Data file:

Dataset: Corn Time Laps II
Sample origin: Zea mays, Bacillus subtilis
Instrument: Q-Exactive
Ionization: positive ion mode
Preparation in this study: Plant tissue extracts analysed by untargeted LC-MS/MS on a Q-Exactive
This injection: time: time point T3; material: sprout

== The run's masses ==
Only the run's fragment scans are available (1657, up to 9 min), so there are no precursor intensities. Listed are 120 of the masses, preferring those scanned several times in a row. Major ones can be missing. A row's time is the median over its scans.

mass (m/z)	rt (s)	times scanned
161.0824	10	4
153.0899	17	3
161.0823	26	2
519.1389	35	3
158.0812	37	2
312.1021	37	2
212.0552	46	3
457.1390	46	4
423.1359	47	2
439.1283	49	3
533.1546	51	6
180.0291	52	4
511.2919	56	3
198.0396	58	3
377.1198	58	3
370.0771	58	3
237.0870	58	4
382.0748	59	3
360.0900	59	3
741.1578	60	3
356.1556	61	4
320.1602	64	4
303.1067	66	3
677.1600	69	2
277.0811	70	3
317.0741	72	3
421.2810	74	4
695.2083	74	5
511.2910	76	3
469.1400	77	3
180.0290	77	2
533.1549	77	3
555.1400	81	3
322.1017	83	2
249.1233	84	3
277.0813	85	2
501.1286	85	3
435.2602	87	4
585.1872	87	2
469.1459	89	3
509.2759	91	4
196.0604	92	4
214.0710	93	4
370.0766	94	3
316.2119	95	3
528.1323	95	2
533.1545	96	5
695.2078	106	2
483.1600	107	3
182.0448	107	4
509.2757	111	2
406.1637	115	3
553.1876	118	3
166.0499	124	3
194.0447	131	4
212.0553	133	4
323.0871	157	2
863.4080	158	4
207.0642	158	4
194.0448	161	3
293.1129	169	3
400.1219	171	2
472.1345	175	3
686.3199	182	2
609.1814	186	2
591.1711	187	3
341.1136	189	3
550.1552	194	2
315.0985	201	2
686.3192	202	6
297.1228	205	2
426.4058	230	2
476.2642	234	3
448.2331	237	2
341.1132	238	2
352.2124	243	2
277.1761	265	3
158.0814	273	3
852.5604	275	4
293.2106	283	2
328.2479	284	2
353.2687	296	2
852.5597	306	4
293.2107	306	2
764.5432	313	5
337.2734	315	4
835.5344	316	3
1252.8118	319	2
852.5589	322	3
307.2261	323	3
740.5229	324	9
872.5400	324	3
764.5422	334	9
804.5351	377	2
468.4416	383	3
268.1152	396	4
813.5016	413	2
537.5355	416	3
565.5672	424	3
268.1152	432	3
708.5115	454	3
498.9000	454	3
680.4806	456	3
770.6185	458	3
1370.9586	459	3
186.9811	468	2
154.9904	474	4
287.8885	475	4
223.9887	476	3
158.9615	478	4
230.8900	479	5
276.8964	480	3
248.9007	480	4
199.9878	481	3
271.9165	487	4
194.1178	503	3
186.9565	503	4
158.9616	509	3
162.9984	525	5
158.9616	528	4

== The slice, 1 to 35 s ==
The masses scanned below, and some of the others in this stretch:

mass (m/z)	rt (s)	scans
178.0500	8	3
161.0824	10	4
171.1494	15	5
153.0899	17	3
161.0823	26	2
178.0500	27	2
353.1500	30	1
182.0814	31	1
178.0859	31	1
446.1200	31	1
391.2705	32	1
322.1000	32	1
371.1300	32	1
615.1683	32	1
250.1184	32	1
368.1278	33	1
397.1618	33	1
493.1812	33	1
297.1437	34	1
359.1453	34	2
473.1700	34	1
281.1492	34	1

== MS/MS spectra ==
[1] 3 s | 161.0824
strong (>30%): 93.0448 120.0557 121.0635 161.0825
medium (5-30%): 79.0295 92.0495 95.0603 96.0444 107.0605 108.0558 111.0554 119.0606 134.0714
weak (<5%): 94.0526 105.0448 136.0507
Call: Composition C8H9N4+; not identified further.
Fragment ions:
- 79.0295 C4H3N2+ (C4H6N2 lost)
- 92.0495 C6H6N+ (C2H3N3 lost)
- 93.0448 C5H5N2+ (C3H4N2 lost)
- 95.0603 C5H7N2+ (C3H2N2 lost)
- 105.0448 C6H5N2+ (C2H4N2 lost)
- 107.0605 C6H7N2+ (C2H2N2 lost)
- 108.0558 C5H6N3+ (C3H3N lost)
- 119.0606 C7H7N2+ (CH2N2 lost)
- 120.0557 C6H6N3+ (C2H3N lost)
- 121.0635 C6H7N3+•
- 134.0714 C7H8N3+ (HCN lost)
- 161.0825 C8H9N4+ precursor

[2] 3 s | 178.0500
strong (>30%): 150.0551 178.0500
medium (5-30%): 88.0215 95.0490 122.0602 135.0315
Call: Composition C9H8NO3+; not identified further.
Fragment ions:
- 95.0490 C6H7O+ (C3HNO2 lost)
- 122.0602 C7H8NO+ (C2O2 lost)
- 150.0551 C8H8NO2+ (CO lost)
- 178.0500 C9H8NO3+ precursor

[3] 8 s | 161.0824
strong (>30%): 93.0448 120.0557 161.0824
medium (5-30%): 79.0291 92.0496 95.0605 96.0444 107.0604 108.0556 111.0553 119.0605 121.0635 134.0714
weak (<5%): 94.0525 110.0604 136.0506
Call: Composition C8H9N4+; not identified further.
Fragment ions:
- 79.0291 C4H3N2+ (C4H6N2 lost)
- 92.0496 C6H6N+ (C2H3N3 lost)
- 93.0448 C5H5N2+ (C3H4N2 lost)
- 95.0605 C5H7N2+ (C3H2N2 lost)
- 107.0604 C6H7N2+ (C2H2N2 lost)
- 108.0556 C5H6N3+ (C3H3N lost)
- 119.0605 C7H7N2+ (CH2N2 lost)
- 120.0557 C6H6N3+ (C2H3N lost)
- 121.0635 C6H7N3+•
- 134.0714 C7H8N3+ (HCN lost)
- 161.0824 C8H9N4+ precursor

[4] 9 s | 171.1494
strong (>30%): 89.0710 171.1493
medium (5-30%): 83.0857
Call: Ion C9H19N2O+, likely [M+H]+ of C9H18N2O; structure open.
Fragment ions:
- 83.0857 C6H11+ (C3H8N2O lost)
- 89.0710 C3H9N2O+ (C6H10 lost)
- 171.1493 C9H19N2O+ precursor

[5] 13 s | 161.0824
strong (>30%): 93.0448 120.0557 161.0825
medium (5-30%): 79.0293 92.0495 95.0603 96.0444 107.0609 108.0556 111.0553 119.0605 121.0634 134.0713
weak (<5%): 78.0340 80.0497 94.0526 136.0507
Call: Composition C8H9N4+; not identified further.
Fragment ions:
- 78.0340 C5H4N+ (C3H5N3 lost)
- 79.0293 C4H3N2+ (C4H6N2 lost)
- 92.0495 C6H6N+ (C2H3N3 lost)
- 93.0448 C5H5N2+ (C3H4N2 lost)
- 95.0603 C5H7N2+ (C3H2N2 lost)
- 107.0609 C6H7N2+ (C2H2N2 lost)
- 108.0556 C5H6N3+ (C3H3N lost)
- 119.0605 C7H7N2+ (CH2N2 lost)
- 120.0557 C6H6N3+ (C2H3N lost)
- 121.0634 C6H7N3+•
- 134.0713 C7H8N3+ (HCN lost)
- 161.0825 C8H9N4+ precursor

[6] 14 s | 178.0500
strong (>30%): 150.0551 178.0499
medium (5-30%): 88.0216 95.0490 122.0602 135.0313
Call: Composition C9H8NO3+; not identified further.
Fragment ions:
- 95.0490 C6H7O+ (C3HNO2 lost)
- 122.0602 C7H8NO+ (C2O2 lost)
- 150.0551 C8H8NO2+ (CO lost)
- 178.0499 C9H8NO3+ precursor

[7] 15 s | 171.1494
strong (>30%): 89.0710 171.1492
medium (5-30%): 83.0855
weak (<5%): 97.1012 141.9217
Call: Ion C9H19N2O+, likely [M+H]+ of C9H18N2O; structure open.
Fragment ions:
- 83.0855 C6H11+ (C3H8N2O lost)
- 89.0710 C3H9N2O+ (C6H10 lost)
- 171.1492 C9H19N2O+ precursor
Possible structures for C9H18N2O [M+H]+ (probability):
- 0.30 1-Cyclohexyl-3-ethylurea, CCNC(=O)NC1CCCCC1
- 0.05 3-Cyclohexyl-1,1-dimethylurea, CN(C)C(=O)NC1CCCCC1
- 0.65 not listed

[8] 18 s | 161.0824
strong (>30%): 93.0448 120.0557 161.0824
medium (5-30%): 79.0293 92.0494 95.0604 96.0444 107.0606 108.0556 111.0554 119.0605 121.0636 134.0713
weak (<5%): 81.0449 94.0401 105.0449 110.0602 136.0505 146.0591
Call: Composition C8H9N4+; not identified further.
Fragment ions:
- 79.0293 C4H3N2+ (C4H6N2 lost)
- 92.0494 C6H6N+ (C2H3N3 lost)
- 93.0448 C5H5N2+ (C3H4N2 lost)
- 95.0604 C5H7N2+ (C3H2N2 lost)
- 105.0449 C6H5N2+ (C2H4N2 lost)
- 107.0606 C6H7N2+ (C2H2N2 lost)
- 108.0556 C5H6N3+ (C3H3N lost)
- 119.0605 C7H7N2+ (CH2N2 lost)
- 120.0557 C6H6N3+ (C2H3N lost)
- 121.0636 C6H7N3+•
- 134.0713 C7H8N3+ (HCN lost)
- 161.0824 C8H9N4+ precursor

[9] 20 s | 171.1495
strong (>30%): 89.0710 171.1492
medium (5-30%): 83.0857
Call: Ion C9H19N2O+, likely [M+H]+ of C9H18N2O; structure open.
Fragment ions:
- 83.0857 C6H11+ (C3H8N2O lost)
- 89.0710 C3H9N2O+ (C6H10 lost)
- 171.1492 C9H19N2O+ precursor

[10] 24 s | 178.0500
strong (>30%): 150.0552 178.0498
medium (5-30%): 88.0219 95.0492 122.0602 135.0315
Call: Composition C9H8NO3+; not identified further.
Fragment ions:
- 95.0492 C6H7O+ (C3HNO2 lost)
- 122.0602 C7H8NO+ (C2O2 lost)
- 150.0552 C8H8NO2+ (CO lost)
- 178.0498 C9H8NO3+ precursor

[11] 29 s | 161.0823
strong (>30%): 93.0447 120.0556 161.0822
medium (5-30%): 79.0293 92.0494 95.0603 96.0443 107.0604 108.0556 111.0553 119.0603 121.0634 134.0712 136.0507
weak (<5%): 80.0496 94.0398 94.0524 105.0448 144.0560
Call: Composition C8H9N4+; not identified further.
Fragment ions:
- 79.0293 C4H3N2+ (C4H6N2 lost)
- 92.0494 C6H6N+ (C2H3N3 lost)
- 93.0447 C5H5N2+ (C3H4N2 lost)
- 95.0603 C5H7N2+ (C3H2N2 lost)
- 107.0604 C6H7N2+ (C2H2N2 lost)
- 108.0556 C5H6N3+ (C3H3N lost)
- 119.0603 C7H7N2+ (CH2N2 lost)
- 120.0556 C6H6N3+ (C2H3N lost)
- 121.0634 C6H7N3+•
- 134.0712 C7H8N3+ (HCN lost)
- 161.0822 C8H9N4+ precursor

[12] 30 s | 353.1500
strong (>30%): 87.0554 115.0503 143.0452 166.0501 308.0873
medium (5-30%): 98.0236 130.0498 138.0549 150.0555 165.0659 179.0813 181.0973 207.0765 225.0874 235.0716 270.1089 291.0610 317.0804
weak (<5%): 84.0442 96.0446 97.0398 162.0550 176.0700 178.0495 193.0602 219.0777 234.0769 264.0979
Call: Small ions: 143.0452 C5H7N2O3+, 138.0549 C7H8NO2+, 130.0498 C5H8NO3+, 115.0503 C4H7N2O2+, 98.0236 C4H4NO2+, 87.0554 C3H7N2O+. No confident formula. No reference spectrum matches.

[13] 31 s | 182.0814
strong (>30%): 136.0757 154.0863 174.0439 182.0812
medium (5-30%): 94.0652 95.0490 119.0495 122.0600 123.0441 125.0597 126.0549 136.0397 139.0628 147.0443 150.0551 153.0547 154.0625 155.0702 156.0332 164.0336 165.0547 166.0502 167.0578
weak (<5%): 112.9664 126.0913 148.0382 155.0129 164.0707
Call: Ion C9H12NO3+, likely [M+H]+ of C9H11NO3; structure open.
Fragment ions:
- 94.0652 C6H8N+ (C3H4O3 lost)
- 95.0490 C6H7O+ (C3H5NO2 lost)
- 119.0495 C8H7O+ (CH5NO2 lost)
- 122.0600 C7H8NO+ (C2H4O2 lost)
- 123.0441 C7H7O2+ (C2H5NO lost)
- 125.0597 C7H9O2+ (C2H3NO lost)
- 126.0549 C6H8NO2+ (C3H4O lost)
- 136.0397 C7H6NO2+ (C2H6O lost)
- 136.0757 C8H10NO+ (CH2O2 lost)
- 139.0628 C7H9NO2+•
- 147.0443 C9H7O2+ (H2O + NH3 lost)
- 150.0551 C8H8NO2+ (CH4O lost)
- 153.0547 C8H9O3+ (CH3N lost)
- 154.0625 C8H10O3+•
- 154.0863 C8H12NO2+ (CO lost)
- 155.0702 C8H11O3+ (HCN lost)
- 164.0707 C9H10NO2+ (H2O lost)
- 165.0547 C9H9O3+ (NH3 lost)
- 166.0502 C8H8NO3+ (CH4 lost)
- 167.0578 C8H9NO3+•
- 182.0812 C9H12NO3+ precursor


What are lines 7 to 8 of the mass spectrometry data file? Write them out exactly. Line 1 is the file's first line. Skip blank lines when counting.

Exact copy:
== The run's masses ==
Only the run's fragment scans are available (1657, up to 9 min), so there are no precursor intensities. Listed are 120 of the masses, preferring those scanned several times in a row. Major ones can be missing. A row's time is the median over its scans.